The Earth's cryosphere—that portion of the planet where water is perennially or seasonally frozen as sea ice, snow cover, permafrost, ice sheets, or glaciers—is especially sensitive to climate change. Thus, scientists often study the cryosphere to learn more about past climate events, understand current weather, and project future climatic changes. Understanding cryospheric processes requires the capability to observe, measure, and understand the variability exhibited by major ice sheets and hemispheric patterns of snow and sea ice extent. To diagnose and predict climate change, climate and hydrologic models need adequate representation of cryospheric processes (e.g., phase changes from solid to liquid) and interactions.
In the past, unprocessed satellite data of relevance were abundant, but little of the data was processed into useful geophysical data sets (products). To address this challenge, the National Aeronautics and Space Administration (NASA)—in partnership with the National Oceanic and Atmospheric Administration (NOAA), the United States Geological Survey (USGS), and the Environmental Protection Agency (EPA)—initiated the “Early Earth Observing System Pathfinder Data-Set Activity” in 1990. The Pathfinder Program was established to develop remote-sensing data sets to support global change research and to enable NASA to gain experience in reprocessing and transferring large data sets between national and international research facilities. Pathfinder data sets consist of long time series of global and regional data as well as higher-level data products generated by NASA and other federal agencies. Some of these products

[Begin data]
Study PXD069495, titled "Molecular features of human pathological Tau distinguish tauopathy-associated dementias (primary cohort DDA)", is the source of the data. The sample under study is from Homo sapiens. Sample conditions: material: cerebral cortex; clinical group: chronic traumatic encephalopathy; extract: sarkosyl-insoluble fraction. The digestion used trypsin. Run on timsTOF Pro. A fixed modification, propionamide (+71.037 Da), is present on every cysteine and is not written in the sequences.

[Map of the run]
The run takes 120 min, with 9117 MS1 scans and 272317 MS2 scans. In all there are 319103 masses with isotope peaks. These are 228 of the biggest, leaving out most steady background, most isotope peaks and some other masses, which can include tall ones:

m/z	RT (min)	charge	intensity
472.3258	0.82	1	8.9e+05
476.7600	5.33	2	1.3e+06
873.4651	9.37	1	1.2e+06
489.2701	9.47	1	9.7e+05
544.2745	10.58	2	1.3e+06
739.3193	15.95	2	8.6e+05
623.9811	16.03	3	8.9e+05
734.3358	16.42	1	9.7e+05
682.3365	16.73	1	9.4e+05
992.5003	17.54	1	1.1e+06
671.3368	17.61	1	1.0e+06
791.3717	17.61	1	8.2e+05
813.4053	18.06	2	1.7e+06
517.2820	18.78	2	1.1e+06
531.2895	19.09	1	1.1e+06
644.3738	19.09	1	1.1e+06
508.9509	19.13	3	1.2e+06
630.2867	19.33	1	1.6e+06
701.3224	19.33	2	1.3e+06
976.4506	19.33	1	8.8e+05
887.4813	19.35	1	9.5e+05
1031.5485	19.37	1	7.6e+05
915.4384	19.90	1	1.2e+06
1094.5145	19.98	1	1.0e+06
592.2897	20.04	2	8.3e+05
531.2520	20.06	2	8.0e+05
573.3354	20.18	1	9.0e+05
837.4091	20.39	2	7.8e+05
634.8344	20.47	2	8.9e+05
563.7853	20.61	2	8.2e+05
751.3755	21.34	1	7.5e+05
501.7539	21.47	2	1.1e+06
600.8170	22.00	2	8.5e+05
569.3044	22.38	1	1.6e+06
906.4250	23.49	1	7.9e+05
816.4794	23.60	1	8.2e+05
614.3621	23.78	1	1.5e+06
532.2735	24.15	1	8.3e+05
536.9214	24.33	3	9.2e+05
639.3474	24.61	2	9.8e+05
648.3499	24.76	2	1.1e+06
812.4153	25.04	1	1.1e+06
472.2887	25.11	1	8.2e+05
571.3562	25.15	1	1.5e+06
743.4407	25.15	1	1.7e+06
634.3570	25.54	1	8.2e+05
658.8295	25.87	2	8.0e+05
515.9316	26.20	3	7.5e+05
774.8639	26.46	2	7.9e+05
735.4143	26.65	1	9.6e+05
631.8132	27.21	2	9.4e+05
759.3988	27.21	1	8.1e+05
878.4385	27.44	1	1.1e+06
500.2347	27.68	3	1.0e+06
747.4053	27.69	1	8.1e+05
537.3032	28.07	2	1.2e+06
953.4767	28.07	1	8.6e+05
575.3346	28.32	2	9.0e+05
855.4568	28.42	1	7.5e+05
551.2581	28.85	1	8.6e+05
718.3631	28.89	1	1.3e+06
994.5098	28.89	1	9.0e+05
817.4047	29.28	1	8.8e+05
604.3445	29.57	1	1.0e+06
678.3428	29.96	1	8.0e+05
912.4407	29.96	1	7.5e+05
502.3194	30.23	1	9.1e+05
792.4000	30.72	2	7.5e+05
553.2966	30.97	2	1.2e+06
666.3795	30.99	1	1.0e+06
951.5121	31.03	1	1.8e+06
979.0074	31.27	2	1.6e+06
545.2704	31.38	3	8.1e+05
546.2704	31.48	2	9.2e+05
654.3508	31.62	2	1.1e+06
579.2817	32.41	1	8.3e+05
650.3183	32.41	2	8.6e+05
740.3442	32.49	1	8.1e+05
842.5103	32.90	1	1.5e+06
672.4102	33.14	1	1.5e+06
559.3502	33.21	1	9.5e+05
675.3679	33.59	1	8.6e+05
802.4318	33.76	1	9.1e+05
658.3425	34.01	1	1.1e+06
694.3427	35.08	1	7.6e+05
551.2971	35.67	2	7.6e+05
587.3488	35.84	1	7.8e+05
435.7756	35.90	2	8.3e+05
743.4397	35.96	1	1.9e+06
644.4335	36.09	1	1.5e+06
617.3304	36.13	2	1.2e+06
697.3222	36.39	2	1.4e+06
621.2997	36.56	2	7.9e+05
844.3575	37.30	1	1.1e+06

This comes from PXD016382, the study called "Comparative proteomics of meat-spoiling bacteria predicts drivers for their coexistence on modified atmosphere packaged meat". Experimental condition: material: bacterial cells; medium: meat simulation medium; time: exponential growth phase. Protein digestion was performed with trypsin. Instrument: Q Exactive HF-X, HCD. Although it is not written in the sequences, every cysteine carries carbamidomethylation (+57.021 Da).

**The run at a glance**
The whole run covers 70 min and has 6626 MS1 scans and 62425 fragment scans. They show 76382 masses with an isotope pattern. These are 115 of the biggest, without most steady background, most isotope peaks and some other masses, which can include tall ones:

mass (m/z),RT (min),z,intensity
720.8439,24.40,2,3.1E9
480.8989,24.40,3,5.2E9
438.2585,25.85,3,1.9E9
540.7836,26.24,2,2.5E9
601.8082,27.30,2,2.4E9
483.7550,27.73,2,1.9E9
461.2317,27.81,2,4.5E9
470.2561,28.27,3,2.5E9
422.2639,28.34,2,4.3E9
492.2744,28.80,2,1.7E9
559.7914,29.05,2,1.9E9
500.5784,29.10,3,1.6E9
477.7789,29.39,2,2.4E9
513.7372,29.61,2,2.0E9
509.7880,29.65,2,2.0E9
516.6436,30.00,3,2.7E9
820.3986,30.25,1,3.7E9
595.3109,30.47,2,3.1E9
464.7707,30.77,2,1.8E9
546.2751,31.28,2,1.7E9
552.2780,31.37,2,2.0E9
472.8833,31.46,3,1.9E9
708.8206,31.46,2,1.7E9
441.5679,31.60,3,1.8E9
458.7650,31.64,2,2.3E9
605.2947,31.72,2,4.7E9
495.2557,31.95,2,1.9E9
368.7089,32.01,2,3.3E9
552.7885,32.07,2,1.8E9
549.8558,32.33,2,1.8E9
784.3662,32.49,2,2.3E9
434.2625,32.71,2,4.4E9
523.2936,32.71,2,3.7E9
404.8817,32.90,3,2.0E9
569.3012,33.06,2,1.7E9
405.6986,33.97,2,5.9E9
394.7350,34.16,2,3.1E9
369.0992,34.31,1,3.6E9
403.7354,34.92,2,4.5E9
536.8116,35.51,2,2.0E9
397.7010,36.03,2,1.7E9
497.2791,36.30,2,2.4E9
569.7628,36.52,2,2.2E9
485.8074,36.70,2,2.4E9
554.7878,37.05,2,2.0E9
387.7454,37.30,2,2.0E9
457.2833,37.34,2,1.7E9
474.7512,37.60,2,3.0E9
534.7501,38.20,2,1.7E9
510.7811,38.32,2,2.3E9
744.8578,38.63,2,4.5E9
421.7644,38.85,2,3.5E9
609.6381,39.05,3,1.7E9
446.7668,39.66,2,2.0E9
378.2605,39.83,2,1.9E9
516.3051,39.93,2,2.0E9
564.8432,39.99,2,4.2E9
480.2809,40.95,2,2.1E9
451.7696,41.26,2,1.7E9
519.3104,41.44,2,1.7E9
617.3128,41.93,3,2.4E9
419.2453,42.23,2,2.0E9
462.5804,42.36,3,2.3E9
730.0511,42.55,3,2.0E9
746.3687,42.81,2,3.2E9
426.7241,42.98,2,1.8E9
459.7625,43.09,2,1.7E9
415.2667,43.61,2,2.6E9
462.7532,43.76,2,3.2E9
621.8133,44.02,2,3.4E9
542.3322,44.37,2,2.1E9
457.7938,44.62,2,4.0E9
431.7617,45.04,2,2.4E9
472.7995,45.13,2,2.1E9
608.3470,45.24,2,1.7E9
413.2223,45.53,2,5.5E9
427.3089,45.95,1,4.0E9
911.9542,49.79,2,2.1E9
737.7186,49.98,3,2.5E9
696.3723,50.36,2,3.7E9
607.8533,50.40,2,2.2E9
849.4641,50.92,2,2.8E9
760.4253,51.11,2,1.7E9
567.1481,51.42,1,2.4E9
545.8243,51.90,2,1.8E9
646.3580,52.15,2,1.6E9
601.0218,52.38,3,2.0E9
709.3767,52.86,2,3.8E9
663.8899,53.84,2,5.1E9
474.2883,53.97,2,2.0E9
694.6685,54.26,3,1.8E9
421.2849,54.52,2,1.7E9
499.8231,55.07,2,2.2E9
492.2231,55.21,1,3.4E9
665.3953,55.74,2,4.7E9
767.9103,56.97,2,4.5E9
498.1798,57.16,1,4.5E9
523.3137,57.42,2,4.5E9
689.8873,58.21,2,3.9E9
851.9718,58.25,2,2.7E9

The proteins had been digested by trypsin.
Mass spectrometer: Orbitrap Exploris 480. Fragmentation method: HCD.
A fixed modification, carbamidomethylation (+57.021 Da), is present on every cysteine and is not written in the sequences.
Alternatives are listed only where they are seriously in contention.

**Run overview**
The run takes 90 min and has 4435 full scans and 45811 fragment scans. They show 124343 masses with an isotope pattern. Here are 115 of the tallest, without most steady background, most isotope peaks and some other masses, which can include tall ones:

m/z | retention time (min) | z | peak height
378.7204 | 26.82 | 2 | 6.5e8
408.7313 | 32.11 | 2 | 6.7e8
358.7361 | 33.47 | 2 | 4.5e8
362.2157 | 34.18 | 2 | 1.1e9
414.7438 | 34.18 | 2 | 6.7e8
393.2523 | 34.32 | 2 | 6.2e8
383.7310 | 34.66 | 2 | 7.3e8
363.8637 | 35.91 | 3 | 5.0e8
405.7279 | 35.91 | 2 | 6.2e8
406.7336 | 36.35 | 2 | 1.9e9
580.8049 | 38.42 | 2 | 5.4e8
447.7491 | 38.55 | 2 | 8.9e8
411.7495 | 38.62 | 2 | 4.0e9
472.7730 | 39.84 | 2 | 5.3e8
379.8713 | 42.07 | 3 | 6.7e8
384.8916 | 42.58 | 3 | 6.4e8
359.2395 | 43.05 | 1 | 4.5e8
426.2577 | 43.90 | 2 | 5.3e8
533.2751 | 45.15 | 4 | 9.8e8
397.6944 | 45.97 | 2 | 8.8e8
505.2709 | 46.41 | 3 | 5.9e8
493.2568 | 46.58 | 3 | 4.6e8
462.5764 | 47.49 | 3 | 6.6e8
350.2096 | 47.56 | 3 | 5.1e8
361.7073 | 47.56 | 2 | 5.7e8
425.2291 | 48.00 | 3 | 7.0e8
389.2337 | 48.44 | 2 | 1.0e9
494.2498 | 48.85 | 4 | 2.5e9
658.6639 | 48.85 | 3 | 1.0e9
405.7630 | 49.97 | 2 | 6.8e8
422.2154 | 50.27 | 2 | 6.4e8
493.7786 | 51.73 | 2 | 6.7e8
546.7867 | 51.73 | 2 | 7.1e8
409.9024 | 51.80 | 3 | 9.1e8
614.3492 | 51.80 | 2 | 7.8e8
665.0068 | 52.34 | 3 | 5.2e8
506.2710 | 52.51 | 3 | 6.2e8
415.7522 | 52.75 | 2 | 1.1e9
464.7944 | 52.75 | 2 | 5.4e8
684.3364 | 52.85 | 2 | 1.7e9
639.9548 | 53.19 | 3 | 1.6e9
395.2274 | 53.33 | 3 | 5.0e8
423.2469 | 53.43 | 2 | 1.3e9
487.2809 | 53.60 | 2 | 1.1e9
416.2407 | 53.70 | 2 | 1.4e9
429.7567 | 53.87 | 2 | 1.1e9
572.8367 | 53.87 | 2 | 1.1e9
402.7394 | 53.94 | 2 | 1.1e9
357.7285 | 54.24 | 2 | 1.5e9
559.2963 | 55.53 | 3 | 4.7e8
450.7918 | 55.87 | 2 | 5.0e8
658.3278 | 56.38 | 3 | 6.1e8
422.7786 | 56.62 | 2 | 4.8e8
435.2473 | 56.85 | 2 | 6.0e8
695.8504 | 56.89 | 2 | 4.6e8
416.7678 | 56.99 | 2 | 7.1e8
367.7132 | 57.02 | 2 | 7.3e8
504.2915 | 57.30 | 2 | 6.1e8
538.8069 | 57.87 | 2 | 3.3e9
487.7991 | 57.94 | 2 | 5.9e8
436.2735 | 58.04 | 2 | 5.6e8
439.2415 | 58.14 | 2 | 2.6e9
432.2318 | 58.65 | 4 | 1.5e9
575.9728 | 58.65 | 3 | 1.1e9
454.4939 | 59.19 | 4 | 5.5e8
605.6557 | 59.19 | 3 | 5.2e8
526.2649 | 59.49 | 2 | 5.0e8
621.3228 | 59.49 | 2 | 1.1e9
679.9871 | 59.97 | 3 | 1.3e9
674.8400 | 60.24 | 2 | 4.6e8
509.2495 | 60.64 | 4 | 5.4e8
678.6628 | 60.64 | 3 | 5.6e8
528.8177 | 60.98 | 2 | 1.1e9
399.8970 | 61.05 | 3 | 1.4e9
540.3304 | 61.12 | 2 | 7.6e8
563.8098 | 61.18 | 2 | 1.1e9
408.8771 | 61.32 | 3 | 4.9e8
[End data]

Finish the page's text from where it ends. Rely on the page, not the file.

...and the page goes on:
POLAR PATHFINDER DATA SETS
There are three major NASA/NOAA Pathfinder data sets with significant relevance to the polar regions:
1. Advanced Very-High-Resolution Radiometer (AVHRR) Global Area Coverage, which measures global vegetation, radiance, sea-surface temperature, and clouds and aerosol data;
2. Television Infrared Observing Satellite Operational Vertical Sounder, which produces level-3 (gridded to 100 km boxes), daily-averaged atmospheric data, such as temperature and moisture profiles, surface skin temperature, cloud fraction and height, bulk boundary layer parameters, and surface pressure;
3. Special Sensor Microwave/Imager, which produces hydrology, ocean, snow, and ice data.